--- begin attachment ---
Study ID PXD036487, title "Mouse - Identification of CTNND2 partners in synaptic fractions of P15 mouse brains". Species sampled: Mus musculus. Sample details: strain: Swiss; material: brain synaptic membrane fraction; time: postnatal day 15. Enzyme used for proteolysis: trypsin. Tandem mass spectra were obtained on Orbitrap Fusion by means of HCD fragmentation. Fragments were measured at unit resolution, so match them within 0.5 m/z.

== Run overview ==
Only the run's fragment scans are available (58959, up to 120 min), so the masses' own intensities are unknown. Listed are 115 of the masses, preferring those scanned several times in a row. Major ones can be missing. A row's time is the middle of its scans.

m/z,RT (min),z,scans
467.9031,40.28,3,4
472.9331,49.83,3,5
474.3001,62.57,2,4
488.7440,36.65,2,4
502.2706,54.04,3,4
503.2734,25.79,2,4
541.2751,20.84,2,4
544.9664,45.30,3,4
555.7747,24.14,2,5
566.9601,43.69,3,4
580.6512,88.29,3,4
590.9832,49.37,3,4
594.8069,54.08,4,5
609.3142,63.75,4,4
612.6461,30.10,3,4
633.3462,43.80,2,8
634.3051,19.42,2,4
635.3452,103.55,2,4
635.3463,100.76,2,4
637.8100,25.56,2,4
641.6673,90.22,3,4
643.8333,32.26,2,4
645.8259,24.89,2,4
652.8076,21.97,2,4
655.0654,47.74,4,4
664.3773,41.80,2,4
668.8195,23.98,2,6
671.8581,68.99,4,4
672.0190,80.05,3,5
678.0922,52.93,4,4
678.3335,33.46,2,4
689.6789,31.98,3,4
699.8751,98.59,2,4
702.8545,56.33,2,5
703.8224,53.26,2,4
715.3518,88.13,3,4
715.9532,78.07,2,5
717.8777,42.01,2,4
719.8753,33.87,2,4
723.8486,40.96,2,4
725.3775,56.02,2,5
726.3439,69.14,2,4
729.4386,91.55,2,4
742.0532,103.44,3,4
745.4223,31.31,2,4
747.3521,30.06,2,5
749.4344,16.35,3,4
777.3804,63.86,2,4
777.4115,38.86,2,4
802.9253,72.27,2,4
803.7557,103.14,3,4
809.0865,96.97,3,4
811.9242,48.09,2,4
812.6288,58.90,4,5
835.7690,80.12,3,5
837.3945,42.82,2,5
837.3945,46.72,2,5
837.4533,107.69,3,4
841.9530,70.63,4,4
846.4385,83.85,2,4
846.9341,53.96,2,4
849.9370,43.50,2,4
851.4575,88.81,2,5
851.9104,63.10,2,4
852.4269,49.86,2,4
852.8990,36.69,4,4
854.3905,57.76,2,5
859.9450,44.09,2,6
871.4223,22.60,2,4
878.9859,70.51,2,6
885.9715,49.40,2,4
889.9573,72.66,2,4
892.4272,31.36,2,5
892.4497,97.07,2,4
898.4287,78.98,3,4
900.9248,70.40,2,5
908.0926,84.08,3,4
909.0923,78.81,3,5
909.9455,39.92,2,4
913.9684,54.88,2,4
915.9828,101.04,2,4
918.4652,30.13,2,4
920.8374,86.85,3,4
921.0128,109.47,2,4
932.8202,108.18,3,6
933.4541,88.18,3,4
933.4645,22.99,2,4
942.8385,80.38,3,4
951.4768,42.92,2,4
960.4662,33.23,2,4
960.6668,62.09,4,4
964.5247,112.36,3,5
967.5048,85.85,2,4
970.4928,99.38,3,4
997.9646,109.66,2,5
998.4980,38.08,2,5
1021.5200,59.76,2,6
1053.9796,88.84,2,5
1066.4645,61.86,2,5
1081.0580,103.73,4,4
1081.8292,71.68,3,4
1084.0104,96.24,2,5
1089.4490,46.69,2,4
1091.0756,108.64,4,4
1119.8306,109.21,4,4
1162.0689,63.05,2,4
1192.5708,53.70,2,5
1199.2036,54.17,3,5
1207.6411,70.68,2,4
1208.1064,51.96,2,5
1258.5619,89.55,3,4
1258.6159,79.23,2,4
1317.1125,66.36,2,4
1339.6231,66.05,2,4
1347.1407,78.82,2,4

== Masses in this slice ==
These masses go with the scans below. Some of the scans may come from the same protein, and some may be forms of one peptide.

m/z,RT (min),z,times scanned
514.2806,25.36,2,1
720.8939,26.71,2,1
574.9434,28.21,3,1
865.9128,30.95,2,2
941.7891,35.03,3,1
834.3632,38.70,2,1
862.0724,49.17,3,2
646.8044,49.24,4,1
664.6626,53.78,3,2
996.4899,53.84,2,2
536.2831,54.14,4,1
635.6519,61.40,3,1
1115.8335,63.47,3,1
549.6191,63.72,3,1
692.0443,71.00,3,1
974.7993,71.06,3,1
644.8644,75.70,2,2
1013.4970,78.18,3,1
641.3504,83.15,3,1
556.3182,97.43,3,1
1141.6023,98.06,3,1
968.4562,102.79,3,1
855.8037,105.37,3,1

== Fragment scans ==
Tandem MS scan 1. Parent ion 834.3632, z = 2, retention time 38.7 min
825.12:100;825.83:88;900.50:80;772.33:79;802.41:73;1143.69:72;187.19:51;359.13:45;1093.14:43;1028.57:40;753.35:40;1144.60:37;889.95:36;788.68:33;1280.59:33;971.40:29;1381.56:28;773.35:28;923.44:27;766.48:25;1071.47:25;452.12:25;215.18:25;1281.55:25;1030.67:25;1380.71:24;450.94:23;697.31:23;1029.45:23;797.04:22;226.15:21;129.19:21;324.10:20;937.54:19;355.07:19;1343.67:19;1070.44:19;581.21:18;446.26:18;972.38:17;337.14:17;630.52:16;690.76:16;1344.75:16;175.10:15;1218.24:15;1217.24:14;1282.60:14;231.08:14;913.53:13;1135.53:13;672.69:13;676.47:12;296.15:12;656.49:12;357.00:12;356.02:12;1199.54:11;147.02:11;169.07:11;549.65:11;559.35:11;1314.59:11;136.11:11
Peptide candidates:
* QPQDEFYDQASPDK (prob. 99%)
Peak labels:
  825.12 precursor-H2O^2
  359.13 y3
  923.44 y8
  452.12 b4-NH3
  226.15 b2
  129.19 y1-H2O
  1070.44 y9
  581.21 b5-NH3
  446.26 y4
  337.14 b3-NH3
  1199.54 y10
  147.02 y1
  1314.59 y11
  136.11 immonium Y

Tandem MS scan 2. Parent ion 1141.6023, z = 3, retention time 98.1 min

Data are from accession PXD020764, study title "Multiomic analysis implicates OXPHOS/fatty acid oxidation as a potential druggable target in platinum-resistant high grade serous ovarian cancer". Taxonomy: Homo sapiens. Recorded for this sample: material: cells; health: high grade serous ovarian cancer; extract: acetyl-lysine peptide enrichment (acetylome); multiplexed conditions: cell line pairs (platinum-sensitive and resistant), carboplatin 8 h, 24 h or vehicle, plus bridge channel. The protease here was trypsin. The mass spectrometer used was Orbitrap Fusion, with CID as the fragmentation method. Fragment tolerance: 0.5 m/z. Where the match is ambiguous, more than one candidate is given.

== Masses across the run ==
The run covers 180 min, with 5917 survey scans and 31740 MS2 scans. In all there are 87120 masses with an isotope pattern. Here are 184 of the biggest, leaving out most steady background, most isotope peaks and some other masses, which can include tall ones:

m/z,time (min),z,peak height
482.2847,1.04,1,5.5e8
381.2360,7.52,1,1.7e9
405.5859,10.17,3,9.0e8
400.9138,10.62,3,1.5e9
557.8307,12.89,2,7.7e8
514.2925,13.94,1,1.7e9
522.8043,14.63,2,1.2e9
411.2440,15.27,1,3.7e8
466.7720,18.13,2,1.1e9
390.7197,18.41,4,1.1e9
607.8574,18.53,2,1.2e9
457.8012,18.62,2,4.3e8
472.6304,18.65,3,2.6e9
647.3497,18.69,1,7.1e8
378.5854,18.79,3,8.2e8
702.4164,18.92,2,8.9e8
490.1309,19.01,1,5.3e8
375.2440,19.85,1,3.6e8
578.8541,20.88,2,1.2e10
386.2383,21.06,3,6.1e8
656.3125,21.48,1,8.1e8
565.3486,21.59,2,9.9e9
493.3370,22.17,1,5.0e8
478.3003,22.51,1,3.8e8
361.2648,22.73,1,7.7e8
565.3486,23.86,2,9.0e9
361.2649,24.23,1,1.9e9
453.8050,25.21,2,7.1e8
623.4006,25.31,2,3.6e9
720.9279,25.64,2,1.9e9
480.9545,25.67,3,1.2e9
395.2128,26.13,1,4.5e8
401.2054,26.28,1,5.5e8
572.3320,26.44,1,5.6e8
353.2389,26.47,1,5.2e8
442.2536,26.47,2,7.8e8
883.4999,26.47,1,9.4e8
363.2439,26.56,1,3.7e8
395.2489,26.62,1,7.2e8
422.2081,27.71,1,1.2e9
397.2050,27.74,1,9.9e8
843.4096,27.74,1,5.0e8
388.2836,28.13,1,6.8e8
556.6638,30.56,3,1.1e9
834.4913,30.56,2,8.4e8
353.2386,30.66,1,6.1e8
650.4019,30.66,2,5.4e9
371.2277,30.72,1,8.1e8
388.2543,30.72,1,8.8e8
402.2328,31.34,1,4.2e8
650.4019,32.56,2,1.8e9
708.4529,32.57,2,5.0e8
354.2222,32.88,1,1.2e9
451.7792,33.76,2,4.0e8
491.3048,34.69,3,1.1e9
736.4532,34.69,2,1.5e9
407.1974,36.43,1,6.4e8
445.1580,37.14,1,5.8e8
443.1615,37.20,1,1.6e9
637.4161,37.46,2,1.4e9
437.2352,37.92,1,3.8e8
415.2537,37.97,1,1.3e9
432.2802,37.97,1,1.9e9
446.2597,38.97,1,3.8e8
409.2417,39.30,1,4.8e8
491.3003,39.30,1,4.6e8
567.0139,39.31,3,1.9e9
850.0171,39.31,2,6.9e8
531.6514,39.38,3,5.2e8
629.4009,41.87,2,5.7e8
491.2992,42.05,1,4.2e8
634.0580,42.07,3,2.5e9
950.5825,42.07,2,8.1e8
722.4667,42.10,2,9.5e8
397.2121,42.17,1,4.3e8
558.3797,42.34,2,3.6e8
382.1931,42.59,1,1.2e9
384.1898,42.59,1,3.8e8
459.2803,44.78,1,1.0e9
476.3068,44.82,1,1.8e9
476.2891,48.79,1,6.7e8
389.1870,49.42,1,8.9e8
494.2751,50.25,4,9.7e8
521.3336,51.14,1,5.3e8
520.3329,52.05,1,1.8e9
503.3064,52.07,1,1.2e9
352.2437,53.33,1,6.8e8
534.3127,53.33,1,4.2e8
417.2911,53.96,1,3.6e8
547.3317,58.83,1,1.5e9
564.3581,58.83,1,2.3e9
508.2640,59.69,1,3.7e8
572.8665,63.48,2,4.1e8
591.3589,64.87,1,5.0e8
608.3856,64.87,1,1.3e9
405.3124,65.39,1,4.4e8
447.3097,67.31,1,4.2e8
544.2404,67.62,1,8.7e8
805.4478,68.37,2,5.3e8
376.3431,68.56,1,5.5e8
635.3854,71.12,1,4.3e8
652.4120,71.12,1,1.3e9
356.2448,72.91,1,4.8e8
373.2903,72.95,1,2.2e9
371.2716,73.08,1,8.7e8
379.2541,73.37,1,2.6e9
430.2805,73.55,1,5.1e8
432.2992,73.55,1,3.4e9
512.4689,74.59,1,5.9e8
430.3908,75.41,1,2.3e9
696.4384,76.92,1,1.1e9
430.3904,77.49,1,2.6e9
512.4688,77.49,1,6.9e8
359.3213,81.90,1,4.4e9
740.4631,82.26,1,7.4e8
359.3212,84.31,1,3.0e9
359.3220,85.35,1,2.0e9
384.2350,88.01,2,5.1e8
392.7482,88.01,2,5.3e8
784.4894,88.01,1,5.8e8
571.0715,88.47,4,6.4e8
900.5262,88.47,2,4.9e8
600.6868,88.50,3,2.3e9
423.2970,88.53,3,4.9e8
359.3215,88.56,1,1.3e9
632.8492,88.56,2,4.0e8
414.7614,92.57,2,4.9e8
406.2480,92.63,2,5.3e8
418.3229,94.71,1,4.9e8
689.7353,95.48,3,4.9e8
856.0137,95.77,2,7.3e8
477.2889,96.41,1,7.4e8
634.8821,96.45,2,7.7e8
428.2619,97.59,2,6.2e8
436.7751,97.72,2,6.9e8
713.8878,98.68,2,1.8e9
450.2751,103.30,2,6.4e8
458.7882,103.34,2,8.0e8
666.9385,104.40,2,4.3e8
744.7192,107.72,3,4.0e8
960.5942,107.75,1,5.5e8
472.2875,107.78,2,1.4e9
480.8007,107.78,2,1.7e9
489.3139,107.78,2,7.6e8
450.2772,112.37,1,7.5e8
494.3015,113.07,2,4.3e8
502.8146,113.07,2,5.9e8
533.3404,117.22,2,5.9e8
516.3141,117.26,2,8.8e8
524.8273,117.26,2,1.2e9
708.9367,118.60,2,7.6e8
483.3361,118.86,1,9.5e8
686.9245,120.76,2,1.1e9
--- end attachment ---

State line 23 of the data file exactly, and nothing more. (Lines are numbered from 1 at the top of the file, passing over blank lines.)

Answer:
635.3463,100.76,2,4